Brown Republicans hit the trail for Chafee ’75, Carcieri ’65

Thursday, October 5, 2006

Despite Brown’s reputation as a politically left-leaning university, Republicans on campus are heeding the call for volunteers from the campaigns of Sen. Lincoln Chafee ’75 and Gov. Don Carcieri ’65. As the Nov. 7 general election nears, members of the Brown College Republicans are working behind the scenes on both incumbents’ campaigns.

The national spotlight on Chafee’s Senate reelection campaign has trickled down to the College Republicans. Angie Poole, a representative from the Congressional Republican National Committee, said she met with the College Republicans recently to help them get involved in statewide races.

As the only student group on campus that represents Republican students, the College Republicans have alternated weekends working for Republican gubernatorial and senate campaigns, said Zach Drew ’07, president of the College Republicans.

Every weekend since the Sept. 12 primary, five to 10 College Republicans have volunteered for either the Chafee or Carcieri campaign. Members staff phone banks to identify voters, canvass door-to-door and distribute flyers at community and political events, Drew said.

“It’s not worth it to help a local candidate who does not have a shot,” Drew said in reference to long-shot Republican candidates such as Providence mayoral candidate Daniel Harrop, a clinical assistant professor of psychiatry and human behavior at Brown, and District 1 congressional candidate Jon Scott. “We have realized the realities of this (highly Democratic) state,” Drew said.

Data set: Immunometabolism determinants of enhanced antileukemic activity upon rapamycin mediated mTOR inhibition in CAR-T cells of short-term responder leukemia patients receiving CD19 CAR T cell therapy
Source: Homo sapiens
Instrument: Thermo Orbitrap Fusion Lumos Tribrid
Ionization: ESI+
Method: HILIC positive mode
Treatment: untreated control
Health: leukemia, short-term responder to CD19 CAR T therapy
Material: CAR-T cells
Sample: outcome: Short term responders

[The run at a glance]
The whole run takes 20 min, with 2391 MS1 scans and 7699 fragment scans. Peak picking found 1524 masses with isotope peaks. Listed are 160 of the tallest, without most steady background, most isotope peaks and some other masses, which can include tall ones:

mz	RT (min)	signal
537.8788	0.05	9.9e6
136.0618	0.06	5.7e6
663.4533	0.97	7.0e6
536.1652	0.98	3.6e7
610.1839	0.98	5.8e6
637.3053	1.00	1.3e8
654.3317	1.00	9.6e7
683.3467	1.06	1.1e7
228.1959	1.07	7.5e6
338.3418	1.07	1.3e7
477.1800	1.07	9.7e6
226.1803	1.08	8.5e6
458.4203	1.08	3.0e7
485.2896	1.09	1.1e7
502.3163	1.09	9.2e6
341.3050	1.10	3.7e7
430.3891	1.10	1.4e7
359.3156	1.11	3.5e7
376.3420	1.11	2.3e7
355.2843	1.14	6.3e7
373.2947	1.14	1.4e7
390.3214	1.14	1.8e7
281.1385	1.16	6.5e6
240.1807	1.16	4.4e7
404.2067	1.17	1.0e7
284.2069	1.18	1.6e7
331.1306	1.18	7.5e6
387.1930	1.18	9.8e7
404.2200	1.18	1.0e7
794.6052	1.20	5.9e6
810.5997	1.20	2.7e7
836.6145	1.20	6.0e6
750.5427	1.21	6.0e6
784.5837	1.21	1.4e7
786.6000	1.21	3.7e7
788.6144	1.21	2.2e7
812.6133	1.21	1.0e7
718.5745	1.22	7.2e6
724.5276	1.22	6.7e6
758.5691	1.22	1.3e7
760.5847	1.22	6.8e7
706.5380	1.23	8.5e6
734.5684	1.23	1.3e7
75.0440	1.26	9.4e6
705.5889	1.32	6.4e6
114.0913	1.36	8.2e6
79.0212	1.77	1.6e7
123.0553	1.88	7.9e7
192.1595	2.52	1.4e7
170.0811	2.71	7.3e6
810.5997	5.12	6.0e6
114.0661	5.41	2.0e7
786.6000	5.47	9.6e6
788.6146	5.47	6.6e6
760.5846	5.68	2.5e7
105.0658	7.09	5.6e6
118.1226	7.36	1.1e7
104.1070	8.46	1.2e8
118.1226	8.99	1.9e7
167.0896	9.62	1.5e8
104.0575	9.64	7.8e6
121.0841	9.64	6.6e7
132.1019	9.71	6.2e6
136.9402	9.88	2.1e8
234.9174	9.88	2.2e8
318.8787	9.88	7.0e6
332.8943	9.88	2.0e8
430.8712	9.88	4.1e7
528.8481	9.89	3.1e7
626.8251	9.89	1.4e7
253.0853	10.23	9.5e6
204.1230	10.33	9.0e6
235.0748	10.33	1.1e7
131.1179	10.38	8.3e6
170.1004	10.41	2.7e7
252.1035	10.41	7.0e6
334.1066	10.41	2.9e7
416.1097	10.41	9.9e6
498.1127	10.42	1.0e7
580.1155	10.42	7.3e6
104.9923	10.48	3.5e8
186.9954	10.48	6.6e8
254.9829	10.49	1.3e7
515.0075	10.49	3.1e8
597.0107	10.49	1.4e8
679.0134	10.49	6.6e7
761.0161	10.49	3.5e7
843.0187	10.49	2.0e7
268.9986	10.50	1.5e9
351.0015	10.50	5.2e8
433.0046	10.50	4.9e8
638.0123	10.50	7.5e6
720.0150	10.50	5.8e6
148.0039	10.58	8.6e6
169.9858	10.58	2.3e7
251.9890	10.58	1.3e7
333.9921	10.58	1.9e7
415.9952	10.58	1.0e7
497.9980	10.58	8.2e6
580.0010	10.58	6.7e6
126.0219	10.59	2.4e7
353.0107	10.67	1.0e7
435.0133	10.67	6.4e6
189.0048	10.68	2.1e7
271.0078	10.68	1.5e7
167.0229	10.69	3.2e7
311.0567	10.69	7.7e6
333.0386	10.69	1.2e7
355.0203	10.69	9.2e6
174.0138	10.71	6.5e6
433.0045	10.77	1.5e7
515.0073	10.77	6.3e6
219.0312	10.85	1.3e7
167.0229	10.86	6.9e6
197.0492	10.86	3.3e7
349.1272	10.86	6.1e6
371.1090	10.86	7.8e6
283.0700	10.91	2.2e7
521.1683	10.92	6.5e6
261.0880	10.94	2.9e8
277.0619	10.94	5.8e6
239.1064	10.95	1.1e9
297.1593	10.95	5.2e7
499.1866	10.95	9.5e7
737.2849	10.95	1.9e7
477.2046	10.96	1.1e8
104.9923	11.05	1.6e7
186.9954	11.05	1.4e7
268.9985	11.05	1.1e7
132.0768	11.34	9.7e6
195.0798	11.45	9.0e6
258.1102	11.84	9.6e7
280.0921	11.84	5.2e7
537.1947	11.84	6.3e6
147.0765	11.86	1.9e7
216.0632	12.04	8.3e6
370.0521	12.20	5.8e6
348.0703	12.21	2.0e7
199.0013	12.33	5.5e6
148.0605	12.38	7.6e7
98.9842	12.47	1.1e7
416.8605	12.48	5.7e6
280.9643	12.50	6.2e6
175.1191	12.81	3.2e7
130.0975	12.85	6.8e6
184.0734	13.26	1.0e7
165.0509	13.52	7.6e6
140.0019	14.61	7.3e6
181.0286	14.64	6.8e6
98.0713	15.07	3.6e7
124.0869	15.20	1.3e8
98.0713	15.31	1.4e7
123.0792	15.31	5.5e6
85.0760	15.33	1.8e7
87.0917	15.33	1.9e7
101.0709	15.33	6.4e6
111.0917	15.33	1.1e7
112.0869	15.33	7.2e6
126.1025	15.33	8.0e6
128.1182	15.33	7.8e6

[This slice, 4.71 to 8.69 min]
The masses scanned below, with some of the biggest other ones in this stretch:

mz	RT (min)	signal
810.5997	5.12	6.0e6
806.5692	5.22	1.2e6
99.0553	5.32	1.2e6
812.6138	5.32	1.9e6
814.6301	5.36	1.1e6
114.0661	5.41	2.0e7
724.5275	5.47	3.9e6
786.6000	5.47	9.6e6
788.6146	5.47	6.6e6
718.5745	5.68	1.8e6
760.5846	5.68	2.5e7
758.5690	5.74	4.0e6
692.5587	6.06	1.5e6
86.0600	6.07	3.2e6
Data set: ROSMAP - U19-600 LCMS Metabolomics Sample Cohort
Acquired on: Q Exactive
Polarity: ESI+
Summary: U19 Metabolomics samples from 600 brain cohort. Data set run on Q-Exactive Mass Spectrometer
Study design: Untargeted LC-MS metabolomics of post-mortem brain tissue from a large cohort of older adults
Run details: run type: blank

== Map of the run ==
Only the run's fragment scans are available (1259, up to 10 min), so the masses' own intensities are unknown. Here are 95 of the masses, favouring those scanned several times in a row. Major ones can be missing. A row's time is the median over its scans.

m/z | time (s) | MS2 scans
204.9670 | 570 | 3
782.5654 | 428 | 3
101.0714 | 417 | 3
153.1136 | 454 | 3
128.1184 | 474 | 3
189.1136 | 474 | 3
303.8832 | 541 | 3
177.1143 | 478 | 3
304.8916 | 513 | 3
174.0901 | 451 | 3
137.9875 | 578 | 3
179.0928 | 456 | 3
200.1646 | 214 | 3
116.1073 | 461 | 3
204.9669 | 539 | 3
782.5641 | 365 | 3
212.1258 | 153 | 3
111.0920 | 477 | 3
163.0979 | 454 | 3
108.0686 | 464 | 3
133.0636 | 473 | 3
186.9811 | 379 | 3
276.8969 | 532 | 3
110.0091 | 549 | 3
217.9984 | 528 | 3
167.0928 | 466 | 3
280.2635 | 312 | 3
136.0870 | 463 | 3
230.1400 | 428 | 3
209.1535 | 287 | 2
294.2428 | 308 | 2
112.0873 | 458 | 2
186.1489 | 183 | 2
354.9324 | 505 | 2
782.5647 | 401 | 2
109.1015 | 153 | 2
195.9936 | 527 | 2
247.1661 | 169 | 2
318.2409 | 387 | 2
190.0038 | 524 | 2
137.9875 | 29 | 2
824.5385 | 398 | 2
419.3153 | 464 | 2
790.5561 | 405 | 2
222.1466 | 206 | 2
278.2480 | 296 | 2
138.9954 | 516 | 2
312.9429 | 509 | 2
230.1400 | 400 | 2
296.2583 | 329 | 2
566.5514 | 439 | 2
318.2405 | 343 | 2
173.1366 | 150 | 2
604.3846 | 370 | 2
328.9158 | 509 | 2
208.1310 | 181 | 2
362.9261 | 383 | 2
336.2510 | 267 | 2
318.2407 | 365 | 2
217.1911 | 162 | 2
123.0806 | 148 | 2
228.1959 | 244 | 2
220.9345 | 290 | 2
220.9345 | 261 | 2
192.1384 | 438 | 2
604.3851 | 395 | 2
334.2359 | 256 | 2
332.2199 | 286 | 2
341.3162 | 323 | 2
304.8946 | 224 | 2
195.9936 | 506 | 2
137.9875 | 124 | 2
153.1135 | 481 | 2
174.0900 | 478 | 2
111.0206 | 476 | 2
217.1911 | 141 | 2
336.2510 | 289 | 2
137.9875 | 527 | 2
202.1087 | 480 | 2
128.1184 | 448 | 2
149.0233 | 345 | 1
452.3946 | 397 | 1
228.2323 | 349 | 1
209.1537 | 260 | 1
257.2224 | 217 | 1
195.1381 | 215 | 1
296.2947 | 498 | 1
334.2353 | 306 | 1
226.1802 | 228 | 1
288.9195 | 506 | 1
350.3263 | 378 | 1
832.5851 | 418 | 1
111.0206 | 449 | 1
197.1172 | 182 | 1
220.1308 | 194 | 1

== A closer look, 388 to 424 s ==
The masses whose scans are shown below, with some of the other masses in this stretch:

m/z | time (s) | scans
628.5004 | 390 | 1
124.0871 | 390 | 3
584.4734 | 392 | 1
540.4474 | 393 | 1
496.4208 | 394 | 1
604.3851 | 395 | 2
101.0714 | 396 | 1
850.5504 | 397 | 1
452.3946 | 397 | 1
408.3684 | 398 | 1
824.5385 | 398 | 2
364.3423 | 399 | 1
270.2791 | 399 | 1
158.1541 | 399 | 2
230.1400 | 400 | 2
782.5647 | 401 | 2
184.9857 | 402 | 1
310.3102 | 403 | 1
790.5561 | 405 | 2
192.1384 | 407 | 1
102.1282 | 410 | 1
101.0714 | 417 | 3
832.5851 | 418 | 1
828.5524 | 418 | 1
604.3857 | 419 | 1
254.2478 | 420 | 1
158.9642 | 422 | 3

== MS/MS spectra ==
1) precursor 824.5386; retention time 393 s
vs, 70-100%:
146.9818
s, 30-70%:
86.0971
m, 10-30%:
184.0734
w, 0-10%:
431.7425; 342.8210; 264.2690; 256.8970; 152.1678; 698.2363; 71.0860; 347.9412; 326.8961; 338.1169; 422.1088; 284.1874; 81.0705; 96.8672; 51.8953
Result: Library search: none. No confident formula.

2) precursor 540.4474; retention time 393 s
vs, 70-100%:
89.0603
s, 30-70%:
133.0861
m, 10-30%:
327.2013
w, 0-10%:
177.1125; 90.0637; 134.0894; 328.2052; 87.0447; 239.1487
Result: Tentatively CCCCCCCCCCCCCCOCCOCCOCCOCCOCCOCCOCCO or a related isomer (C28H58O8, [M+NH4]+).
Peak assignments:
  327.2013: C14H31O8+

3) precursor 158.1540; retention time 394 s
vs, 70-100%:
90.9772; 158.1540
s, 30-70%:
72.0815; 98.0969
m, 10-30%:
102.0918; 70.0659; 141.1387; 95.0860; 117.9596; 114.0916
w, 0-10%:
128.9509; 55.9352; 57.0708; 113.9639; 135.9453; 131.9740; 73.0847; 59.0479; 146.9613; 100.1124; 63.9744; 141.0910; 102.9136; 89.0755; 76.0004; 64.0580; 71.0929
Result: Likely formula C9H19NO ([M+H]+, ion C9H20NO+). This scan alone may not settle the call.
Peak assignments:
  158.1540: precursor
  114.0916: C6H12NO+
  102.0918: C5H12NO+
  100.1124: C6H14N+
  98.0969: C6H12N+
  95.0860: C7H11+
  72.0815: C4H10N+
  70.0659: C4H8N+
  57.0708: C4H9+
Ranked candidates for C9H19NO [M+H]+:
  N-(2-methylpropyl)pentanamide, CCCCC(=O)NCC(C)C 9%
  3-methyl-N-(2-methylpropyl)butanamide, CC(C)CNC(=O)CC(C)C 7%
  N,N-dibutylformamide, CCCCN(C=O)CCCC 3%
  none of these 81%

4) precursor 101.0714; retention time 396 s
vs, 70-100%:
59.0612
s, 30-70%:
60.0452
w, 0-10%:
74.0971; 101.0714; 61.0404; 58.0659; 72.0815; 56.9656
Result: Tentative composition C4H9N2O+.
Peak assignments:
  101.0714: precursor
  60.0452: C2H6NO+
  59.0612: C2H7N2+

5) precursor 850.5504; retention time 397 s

Marc Frank ’09, treasurer of the College Republicans, said he thinks the group can “make a big difference” because of the small size of Rhode Island.

Only 10.2 percent of Rhode Island voters are registered Republicans, according to the Office of the Secretary of State.

On Campus, 5 percent of students identified politically as Republican last year, according to a Herald poll of 461 undergraduates conducted between Jan. 30 and Feb. 3. The poll had a 4.6 percent margin of error.

“(We) certainly want Senator Chafee to get reelected,” said Pratik Chougule ’08, vice president of the College Republicans, who said he supports Chafee’s position on free trade. Chougule emphasized the necessity for Chafee to win his reelection bid to help maintain Republican control of the Senate’s leadership, though the incumbent senator has been known split with his party on key issues, such as the Iraq war.

The College Republicans did not endorse any candidates in this year’s primary election in order to avoid increasing party divisions, Chougule said, but that did not stop two Brown students from campaigning for Chafee.

Frank volunteered for Chafee’s campaign starting a few days before, and on the day of, the Sept. 12 primary election. Since then, he has taken on responsibility as the student volunteer coordinator for the campaign and interns at the senator’s Warwick campaign headquarters.

Ethan Wingfield ’07, chairman of the State College Republicans and previous treasurer of the College Republicans, co-founded the group Students for Chafee with a Providence College student last year.

Wingfield, who is no longer a member of the College Republicans, said he disagrees with the group’s strategy for campaigning, because he believes Harrop’s election bid poses a real threat to incumbent Providence Mayor David Cicilline ’83.

Wingfield has served as press secretary for Harrop’s campaign since last spring. Running as a Republican in a city where only 5.1 percent of voters are registered Republicans is a great challenge, he said of Harrop’s campaign.

“It’s definitely made for a challenge of a race and forced us to put a lot of thought on how we can put ourselves out there,” Wingfield said, “to make the point that Republicans have an agenda to do good things for the city of Providence.”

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